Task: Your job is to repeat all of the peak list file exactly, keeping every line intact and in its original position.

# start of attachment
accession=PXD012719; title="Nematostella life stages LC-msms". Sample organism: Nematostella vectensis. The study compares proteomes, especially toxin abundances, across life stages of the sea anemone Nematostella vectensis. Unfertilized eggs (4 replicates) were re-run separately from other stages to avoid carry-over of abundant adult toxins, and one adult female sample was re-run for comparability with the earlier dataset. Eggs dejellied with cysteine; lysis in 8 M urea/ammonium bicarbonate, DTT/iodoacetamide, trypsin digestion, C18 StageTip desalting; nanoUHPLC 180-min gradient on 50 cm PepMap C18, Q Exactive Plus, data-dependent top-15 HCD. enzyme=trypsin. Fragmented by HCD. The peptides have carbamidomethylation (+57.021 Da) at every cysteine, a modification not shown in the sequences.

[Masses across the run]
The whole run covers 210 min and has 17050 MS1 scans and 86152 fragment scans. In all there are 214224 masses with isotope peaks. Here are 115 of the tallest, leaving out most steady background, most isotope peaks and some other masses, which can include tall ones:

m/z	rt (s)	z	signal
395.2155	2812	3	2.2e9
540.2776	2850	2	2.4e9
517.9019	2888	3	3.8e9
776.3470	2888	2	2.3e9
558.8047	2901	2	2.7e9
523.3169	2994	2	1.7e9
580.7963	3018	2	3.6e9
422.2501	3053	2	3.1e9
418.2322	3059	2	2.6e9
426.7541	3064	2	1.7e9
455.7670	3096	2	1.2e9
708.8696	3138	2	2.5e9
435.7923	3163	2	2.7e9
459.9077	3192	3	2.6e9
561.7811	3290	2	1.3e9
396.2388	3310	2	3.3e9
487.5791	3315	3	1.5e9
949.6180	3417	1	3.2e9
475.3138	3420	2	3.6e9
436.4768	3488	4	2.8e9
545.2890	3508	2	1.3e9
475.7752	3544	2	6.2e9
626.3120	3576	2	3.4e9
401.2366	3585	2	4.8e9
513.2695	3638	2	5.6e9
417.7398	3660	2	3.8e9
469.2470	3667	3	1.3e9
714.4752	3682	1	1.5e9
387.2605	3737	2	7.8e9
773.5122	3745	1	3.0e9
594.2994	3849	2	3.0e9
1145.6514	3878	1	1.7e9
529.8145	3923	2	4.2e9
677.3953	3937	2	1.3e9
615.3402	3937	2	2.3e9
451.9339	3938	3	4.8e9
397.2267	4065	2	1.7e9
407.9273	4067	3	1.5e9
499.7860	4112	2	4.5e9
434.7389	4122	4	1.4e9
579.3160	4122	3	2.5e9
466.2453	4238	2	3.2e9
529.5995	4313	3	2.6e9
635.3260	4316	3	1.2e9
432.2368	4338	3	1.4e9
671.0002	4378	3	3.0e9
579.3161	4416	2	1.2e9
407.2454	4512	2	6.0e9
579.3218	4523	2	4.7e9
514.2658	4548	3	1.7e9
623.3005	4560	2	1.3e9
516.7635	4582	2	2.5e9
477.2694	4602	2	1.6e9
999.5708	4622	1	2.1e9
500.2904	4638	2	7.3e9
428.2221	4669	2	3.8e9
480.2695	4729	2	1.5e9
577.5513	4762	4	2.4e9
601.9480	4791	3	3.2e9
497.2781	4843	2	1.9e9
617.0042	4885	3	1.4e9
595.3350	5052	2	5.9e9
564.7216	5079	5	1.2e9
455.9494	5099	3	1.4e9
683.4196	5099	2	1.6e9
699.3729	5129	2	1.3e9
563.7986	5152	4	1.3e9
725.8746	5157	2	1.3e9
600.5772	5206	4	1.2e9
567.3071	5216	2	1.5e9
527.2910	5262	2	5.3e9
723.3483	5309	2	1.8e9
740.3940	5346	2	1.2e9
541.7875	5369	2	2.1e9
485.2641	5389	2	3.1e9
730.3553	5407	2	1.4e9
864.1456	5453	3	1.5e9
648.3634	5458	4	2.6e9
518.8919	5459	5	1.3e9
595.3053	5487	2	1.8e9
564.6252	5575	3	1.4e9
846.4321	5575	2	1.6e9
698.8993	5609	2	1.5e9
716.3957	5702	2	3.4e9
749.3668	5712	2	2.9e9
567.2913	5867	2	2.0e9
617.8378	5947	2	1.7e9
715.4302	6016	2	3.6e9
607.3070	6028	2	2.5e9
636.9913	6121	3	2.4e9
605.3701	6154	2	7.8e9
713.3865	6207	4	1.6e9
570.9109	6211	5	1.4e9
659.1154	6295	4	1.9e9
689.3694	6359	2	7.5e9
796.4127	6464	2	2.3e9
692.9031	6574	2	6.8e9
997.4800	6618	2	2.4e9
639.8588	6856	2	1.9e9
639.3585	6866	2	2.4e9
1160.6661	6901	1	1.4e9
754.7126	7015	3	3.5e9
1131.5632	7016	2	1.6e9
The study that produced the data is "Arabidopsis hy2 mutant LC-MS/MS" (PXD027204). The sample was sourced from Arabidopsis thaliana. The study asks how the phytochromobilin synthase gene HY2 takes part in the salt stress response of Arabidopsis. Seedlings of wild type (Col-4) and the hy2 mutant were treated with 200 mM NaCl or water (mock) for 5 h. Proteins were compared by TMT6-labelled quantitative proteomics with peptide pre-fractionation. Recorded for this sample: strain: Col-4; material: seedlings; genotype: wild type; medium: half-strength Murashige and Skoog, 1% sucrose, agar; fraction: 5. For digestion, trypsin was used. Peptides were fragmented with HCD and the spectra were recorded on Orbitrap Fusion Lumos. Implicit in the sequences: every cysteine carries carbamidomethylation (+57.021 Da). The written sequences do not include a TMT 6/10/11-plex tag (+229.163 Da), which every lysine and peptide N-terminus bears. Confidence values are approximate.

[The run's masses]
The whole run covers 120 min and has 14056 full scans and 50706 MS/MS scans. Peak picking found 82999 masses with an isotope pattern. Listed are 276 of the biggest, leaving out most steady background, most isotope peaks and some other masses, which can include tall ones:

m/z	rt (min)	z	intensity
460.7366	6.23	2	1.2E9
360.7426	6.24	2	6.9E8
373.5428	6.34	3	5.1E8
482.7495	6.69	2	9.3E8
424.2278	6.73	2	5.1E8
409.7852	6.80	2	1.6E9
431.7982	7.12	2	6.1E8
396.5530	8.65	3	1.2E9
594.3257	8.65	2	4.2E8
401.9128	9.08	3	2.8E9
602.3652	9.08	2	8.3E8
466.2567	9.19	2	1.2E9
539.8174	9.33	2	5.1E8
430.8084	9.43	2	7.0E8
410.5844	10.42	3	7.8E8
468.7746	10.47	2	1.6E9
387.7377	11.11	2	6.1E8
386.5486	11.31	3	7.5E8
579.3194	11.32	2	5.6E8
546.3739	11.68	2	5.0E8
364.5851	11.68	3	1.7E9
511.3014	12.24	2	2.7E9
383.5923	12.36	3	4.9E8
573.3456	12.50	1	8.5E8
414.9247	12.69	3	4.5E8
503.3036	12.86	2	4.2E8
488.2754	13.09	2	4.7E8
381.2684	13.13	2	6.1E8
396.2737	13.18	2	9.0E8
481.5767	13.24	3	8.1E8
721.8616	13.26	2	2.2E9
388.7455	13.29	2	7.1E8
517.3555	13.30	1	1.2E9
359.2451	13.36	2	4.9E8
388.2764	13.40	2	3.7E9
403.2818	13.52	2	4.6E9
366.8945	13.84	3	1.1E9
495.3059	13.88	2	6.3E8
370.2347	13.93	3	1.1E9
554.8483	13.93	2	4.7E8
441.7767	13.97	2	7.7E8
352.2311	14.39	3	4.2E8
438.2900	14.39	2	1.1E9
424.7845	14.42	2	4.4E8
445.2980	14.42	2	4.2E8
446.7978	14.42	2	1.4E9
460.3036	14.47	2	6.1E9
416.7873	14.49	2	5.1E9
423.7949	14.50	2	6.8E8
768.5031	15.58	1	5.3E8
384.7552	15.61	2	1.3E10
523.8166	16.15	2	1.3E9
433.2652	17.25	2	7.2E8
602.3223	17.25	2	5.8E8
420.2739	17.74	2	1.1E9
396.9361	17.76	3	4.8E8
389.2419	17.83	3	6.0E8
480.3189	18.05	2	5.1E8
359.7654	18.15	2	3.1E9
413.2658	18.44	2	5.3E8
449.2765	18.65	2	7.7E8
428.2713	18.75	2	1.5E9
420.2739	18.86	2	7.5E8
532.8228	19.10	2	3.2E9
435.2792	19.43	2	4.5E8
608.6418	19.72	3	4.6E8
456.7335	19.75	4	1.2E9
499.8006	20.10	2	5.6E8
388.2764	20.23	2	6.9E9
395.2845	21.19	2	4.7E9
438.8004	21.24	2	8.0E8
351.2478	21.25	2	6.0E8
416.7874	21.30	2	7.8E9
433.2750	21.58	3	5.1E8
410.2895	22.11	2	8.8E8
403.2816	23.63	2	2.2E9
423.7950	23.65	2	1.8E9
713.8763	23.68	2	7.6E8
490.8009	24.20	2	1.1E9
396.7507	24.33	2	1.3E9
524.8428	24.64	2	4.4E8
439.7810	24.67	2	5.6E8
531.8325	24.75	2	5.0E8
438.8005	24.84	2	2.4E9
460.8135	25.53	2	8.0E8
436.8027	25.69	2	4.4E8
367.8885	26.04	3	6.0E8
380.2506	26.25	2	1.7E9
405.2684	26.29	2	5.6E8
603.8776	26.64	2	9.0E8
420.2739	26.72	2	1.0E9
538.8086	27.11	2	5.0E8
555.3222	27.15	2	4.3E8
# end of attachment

accession=PXD012719; title="Nematostella life stages LC-msms". Sample organism: Nematostella vectensis. The study compares proteomes, especially toxin abundances, across life stages of the sea anemone Nematostella vectensis. Unfertilized eggs (4 replicates) were re-run separately from other stages to avoid carry-over of abundant adult toxins, and one adult female sample was re-run for comparability with the earlier dataset. Eggs dejellied with cysteine; lysis in 8 M urea/ammonium bicarbonate, DTT/iodoacetamide, trypsin digestion, C18 StageTip desalting; nanoUHPLC 180-min gradient on 50 cm PepMap C18, Q Exactive Plus, data-dependent top-15 HCD. enzyme=trypsin. Fragmented by HCD. The peptides have carbamidomethylation (+57.021 Da) at every cysteine, a modification not shown in the sequences.

[Masses across the run]
The whole run covers 210 min and has 17050 MS1 scans and 86152 fragment scans. In all there are 214224 masses with isotope peaks. Here are 115 of the tallest, leaving out most steady background, most isotope peaks and some other masses, which can include tall ones:

m/z	rt (s)	z	signal
395.2155	2812	3	2.2e9
540.2776	2850	2	2.4e9
517.9019	2888	3	3.8e9
776.3470	2888	2	2.3e9
558.8047	2901	2	2.7e9
523.3169	2994	2	1.7e9
580.7963	3018	2	3.6e9
422.2501	3053	2	3.1e9
418.2322	3059	2	2.6e9
426.7541	3064	2	1.7e9
455.7670	3096	2	1.2e9
708.8696	3138	2	2.5e9
435.7923	3163	2	2.7e9
459.9077	3192	3	2.6e9
561.7811	3290	2	1.3e9
396.2388	3310	2	3.3e9
487.5791	3315	3	1.5e9
949.6180	3417	1	3.2e9
475.3138	3420	2	3.6e9
436.4768	3488	4	2.8e9
545.2890	3508	2	1.3e9
475.7752	3544	2	6.2e9
626.3120	3576	2	3.4e9
401.2366	3585	2	4.8e9
513.2695	3638	2	5.6e9
417.7398	3660	2	3.8e9
469.2470	3667	3	1.3e9
714.4752	3682	1	1.5e9
387.2605	3737	2	7.8e9
773.5122	3745	1	3.0e9
594.2994	3849	2	3.0e9
1145.6514	3878	1	1.7e9
529.8145	3923	2	4.2e9
677.3953	3937	2	1.3e9
615.3402	3937	2	2.3e9
451.9339	3938	3	4.8e9
397.2267	4065	2	1.7e9
407.9273	4067	3	1.5e9
499.7860	4112	2	4.5e9
434.7389	4122	4	1.4e9
579.3160	4122	3	2.5e9
466.2453	4238	2	3.2e9
529.5995	4313	3	2.6e9
635.3260	4316	3	1.2e9
432.2368	4338	3	1.4e9
671.0002	4378	3	3.0e9
579.3161	4416	2	1.2e9
407.2454	4512	2	6.0e9
579.3218	4523	2	4.7e9
514.2658	4548	3	1.7e9
623.3005	4560	2	1.3e9
516.7635	4582	2	2.5e9
477.2694	4602	2	1.6e9
999.5708	4622	1	2.1e9
500.2904	4638	2	7.3e9
428.2221	4669	2	3.8e9
480.2695	4729	2	1.5e9
577.5513	4762	4	2.4e9
601.9480	4791	3	3.2e9
497.2781	4843	2	1.9e9
617.0042	4885	3	1.4e9
595.3350	5052	2	5.9e9
564.7216	5079	5	1.2e9
455.9494	5099	3	1.4e9
683.4196	5099	2	1.6e9
699.3729	5129	2	1.3e9
563.7986	5152	4	1.3e9
725.8746	5157	2	1.3e9
600.5772	5206	4	1.2e9
567.3071	5216	2	1.5e9
527.2910	5262	2	5.3e9
723.3483	5309	2	1.8e9
740.3940	5346	2	1.2e9
541.7875	5369	2	2.1e9
485.2641	5389	2	3.1e9
730.3553	5407	2	1.4e9
864.1456	5453	3	1.5e9
648.3634	5458	4	2.6e9
518.8919	5459	5	1.3e9
595.3053	5487	2	1.8e9
564.6252	5575	3	1.4e9
846.4321	5575	2	1.6e9
698.8993	5609	2	1.5e9
716.3957	5702	2	3.4e9
749.3668	5712	2	2.9e9
567.2913	5867	2	2.0e9
617.8378	5947	2	1.7e9
715.4302	6016	2	3.6e9
607.3070	6028	2	2.5e9
636.9913	6121	3	2.4e9
605.3701	6154	2	7.8e9
713.3865	6207	4	1.6e9
570.9109	6211	5	1.4e9
659.1154	6295	4	1.9e9
689.3694	6359	2	7.5e9
796.4127	6464	2	2.3e9
692.9031	6574	2	6.8e9
997.4800	6618	2	2.4e9
639.8588	6856	2	1.9e9
639.3585	6866	2	2.4e9
1160.6661	6901	1	1.4e9
754.7126	7015	3	3.5e9
1131.5632	7016	2	1.6e9
The study that produced the data is "Arabidopsis hy2 mutant LC-MS/MS" (PXD027204). The sample was sourced from Arabidopsis thaliana. The study asks how the phytochromobilin synthase gene HY2 takes part in the salt stress response of Arabidopsis. Seedlings of wild type (Col-4) and the hy2 mutant were treated with 200 mM NaCl or water (mock) for 5 h. Proteins were compared by TMT6-labelled quantitative proteomics with peptide pre-fractionation. Recorded for this sample: strain: Col-4; material: seedlings; genotype: wild type; medium: half-strength Murashige and Skoog, 1% sucrose, agar; fraction: 5. For digestion, trypsin was used. Peptides were fragmented with HCD and the spectra were recorded on Orbitrap Fusion Lumos. Implicit in the sequences: every cysteine carries carbamidomethylation (+57.021 Da). The written sequences do not include a TMT 6/10/11-plex tag (+229.163 Da), which every lysine and peptide N-terminus bears. Confidence values are approximate.

[The run's masses]
The whole run covers 120 min and has 14056 full scans and 50706 MS/MS scans. Peak picking found 82999 masses with an isotope pattern. Listed are 276 of the biggest, leaving out most steady background, most isotope peaks and some other masses, which can include tall ones:

m/z	rt (min)	z	intensity
460.7366	6.23	2	1.2E9
360.7426	6.24	2	6.9E8
373.5428	6.34	3	5.1E8
482.7495	6.69	2	9.3E8
424.2278	6.73	2	5.1E8
409.7852	6.80	2	1.6E9
431.7982	7.12	2	6.1E8
396.5530	8.65	3	1.2E9
594.3257	8.65	2	4.2E8
401.9128	9.08	3	2.8E9
602.3652	9.08	2	8.3E8
466.2567	9.19	2	1.2E9
539.8174	9.33	2	5.1E8
430.8084	9.43	2	7.0E8
410.5844	10.42	3	7.8E8
468.7746	10.47	2	1.6E9
387.7377	11.11	2	6.1E8
386.5486	11.31	3	7.5E8
579.3194	11.32	2	5.6E8
546.3739	11.68	2	5.0E8
364.5851	11.68	3	1.7E9
511.3014	12.24	2	2.7E9
383.5923	12.36	3	4.9E8
573.3456	12.50	1	8.5E8
414.9247	12.69	3	4.5E8
503.3036	12.86	2	4.2E8
488.2754	13.09	2	4.7E8
381.2684	13.13	2	6.1E8
396.2737	13.18	2	9.0E8
481.5767	13.24	3	8.1E8
721.8616	13.26	2	2.2E9
388.7455	13.29	2	7.1E8
517.3555	13.30	1	1.2E9
359.2451	13.36	2	4.9E8
388.2764	13.40	2	3.7E9
403.2818	13.52	2	4.6E9
366.8945	13.84	3	1.1E9
495.3059	13.88	2	6.3E8
370.2347	13.93	3	1.1E9
554.8483	13.93	2	4.7E8
441.7767	13.97	2	7.7E8
352.2311	14.39	3	4.2E8
438.2900	14.39	2	1.1E9
424.7845	14.42	2	4.4E8
445.2980	14.42	2	4.2E8
446.7978	14.42	2	1.4E9
460.3036	14.47	2	6.1E9
416.7873	14.49	2	5.1E9
423.7949	14.50	2	6.8E8
768.5031	15.58	1	5.3E8
384.7552	15.61	2	1.3E10
523.8166	16.15	2	1.3E9
433.2652	17.25	2	7.2E8
602.3223	17.25	2	5.8E8
420.2739	17.74	2	1.1E9
396.9361	17.76	3	4.8E8
389.2419	17.83	3	6.0E8
480.3189	18.05	2	5.1E8
359.7654	18.15	2	3.1E9
413.2658	18.44	2	5.3E8
449.2765	18.65	2	7.7E8
428.2713	18.75	2	1.5E9
420.2739	18.86	2	7.5E8
532.8228	19.10	2	3.2E9
435.2792	19.43	2	4.5E8
608.6418	19.72	3	4.6E8
456.7335	19.75	4	1.2E9
499.8006	20.10	2	5.6E8
388.2764	20.23	2	6.9E9
395.2845	21.19	2	4.7E9
438.8004	21.24	2	8.0E8
351.2478	21.25	2	6.0E8
416.7874	21.30	2	7.8E9
433.2750	21.58	3	5.1E8
410.2895	22.11	2	8.8E8
403.2816	23.63	2	2.2E9
423.7950	23.65	2	1.8E9
713.8763	23.68	2	7.6E8
490.8009	24.20	2	1.1E9
396.7507	24.33	2	1.3E9
524.8428	24.64	2	4.4E8
439.7810	24.67	2	5.6E8
531.8325	24.75	2	5.0E8
438.8005	24.84	2	2.4E9
460.8135	25.53	2	8.0E8
436.8027	25.69	2	4.4E8
367.8885	26.04	3	6.0E8
380.2506	26.25	2	1.7E9
405.2684	26.29	2	5.6E8
603.8776	26.64	2	9.0E8
420.2739	26.72	2	1.0E9
538.8086	27.11	2	5.0E8
555.3222	27.15	2	4.3E8